Twins or Triplets?: Protecting the Eleventh Amendment through a Three-Prong Arm-of-the-State Test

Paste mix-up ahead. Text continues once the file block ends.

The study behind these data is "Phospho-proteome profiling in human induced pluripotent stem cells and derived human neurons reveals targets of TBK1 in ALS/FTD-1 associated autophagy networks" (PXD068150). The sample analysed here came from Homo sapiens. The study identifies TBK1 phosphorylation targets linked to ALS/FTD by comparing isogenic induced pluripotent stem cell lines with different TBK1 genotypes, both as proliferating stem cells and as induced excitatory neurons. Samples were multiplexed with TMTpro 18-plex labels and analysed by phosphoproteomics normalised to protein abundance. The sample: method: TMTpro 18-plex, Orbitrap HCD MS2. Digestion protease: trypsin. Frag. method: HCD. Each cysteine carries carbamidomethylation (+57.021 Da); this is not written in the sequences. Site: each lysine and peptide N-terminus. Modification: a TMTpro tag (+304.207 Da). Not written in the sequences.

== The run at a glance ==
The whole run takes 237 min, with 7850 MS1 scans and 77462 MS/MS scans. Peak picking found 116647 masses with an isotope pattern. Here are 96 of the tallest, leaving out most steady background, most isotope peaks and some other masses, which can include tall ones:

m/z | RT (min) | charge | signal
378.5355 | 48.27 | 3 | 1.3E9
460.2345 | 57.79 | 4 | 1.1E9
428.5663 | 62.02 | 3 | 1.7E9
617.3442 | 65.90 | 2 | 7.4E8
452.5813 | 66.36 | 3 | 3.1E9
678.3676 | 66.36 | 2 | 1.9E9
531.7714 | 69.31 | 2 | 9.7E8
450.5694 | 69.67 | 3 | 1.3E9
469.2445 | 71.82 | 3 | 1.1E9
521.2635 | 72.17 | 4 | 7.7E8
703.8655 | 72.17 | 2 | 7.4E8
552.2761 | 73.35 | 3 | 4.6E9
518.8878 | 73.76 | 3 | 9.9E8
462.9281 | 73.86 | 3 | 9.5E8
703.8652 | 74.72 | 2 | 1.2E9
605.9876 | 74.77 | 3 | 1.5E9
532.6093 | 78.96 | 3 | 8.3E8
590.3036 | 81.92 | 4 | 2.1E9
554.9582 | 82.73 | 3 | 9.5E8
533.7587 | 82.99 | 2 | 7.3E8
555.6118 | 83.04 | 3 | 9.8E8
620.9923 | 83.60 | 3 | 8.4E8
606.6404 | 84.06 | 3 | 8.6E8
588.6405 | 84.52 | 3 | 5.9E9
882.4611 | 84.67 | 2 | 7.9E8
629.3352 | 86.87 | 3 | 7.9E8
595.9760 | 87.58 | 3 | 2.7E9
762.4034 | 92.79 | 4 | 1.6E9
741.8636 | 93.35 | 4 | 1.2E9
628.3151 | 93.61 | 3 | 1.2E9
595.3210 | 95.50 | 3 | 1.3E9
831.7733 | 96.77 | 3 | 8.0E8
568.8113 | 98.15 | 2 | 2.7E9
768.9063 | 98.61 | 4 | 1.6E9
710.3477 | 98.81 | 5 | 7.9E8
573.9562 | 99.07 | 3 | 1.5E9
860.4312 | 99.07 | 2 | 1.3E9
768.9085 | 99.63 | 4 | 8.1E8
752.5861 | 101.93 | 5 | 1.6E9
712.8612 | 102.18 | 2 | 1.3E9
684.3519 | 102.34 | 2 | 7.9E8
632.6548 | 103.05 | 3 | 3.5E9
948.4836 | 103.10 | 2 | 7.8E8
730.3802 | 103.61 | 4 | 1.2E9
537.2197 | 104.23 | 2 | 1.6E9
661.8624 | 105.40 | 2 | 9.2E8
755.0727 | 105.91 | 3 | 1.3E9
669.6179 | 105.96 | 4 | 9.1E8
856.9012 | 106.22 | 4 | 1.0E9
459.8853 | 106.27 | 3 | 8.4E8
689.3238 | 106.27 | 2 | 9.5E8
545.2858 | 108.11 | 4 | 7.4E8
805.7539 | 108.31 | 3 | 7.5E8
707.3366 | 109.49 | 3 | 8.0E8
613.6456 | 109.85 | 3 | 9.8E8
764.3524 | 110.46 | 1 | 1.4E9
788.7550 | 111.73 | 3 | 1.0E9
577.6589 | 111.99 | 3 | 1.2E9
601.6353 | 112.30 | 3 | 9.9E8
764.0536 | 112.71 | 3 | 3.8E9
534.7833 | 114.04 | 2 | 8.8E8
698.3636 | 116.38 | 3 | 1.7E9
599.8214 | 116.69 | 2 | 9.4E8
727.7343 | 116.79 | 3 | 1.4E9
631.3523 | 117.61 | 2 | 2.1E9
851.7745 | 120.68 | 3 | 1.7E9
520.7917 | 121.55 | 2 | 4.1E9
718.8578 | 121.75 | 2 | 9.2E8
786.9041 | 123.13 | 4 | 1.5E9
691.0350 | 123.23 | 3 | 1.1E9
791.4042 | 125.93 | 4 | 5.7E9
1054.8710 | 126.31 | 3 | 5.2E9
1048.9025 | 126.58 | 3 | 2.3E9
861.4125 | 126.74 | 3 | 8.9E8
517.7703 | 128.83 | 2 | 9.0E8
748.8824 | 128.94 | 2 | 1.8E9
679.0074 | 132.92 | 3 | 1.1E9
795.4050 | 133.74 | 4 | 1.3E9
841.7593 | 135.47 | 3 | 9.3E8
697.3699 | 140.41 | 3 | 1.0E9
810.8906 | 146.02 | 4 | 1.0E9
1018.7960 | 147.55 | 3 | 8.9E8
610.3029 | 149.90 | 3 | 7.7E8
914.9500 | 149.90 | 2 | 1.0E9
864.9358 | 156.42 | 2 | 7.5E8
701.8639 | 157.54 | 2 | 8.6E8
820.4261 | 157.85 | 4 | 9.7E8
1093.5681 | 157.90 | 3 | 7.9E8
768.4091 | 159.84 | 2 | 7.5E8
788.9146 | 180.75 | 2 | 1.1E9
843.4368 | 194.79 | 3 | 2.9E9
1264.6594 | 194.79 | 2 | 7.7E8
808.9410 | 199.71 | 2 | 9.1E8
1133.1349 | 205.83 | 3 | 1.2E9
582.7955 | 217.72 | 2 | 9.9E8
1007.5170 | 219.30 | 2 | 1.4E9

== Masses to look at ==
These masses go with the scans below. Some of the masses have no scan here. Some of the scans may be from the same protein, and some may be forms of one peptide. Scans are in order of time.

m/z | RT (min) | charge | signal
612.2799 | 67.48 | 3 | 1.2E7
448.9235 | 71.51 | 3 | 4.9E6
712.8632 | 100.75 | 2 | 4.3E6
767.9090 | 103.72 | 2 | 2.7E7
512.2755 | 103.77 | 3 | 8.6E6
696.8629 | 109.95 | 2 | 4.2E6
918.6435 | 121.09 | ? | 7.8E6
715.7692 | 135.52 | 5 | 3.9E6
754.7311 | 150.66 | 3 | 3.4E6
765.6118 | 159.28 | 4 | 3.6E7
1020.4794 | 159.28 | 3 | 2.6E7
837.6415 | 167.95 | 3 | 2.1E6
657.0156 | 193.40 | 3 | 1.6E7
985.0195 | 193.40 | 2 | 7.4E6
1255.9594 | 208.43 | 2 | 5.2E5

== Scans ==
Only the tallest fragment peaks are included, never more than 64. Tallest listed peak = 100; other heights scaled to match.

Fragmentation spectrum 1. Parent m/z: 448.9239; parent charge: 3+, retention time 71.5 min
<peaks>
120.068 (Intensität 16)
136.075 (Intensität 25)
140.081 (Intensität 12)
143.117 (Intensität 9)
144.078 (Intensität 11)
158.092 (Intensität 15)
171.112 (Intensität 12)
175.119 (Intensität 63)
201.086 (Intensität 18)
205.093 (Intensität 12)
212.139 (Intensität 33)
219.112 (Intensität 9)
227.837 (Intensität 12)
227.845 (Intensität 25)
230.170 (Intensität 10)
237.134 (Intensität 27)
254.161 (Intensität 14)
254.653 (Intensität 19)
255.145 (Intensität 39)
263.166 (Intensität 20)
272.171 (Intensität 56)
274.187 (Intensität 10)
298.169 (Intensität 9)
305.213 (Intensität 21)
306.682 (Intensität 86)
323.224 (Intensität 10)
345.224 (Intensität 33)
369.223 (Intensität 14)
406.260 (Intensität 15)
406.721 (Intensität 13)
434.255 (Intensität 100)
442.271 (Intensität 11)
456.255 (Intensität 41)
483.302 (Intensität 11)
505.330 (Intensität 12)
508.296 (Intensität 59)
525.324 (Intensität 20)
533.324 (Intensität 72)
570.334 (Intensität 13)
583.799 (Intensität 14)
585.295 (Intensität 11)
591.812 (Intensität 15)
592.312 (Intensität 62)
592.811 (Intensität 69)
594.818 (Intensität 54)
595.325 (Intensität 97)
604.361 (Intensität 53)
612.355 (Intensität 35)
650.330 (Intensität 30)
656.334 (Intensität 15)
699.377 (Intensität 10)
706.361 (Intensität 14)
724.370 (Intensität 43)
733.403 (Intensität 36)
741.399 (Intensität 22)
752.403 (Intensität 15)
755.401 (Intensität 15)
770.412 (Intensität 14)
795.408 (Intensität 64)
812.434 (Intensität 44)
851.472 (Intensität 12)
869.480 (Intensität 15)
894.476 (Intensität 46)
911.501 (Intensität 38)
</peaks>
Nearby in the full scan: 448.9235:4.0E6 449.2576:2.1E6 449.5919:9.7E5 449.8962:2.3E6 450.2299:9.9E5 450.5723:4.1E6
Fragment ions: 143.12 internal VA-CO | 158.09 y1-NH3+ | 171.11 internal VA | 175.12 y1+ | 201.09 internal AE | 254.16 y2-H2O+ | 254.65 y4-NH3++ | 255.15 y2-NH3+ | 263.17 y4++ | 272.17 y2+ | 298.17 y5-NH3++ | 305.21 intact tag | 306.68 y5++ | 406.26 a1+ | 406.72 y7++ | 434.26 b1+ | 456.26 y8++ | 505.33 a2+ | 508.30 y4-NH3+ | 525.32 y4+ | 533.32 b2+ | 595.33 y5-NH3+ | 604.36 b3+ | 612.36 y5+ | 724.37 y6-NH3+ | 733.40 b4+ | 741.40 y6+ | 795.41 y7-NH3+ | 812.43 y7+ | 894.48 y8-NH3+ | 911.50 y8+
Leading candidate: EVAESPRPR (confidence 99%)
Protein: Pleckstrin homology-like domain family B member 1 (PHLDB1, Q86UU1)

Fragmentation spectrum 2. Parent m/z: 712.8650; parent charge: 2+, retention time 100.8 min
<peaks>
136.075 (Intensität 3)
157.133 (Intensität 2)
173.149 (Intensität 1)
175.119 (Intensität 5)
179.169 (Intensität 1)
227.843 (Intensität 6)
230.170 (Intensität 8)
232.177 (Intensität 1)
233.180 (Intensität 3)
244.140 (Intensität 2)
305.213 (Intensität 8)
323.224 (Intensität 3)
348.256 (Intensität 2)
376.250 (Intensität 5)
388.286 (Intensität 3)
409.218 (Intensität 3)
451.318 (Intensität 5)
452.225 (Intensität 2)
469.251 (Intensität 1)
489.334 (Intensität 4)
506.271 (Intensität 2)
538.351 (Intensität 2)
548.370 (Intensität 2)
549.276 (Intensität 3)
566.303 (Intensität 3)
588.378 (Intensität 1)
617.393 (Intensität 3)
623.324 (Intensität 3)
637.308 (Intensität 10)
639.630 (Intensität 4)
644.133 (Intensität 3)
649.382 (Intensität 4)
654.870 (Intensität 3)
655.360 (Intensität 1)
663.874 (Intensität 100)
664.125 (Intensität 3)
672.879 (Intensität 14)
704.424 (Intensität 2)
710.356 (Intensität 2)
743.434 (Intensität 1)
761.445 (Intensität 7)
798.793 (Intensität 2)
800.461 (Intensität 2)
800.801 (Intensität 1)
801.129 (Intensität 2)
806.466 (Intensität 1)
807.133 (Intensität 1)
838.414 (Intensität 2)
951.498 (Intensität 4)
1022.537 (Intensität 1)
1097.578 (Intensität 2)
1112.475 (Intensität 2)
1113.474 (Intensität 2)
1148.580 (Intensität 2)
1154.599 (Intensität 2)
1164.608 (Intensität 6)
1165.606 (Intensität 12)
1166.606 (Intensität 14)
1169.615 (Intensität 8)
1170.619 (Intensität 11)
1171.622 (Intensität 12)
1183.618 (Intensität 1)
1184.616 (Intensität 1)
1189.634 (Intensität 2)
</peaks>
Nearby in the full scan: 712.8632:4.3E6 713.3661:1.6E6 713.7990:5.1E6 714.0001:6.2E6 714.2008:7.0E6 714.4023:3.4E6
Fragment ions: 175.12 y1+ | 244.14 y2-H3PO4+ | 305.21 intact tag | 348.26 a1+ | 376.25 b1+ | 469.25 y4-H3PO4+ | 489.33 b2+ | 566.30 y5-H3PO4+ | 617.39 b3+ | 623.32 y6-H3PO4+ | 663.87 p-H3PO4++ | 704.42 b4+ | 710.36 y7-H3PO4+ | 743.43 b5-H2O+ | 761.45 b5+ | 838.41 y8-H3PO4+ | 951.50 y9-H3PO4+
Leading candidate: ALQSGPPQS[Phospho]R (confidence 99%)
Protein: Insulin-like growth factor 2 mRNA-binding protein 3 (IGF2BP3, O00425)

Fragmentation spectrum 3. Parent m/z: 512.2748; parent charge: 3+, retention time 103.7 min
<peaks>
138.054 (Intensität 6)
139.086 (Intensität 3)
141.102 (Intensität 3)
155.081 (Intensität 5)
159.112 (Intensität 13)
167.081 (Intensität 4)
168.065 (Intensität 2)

In 1999, the Supreme Court held that the common law principle that the sovereign cannot be sued in its own courts without its consent was embedded in the Constitution’s structure when it was ratified. The Court, however, has not always adhered to this view. In 1793, when a citizen of South Carolina sued the State of Georgia to enforce a debt arising from the sale of Revolutionary War supplies, the Court ordered the State to fulfill its obligation even though the State had not consented to the suit. Alarmed by the sudden opening of their treasuries to federal courts over which they had no control, states swiftly pushed through Congress and ratified the Eleventh Amendment. Although the facts that triggered the adoption of the Eleventh Amendment are undisputed, the Amendment’s core purpose has long been the subject of debate. While the language of the Amendment suggests that the most immediate purpose was reversing Chisholm v. Georgia and closing state treasuries to federal courts, its broader purpose may have been confirming sovereign immunity as a constitutional principle and thus protecting the states’ dignity interests.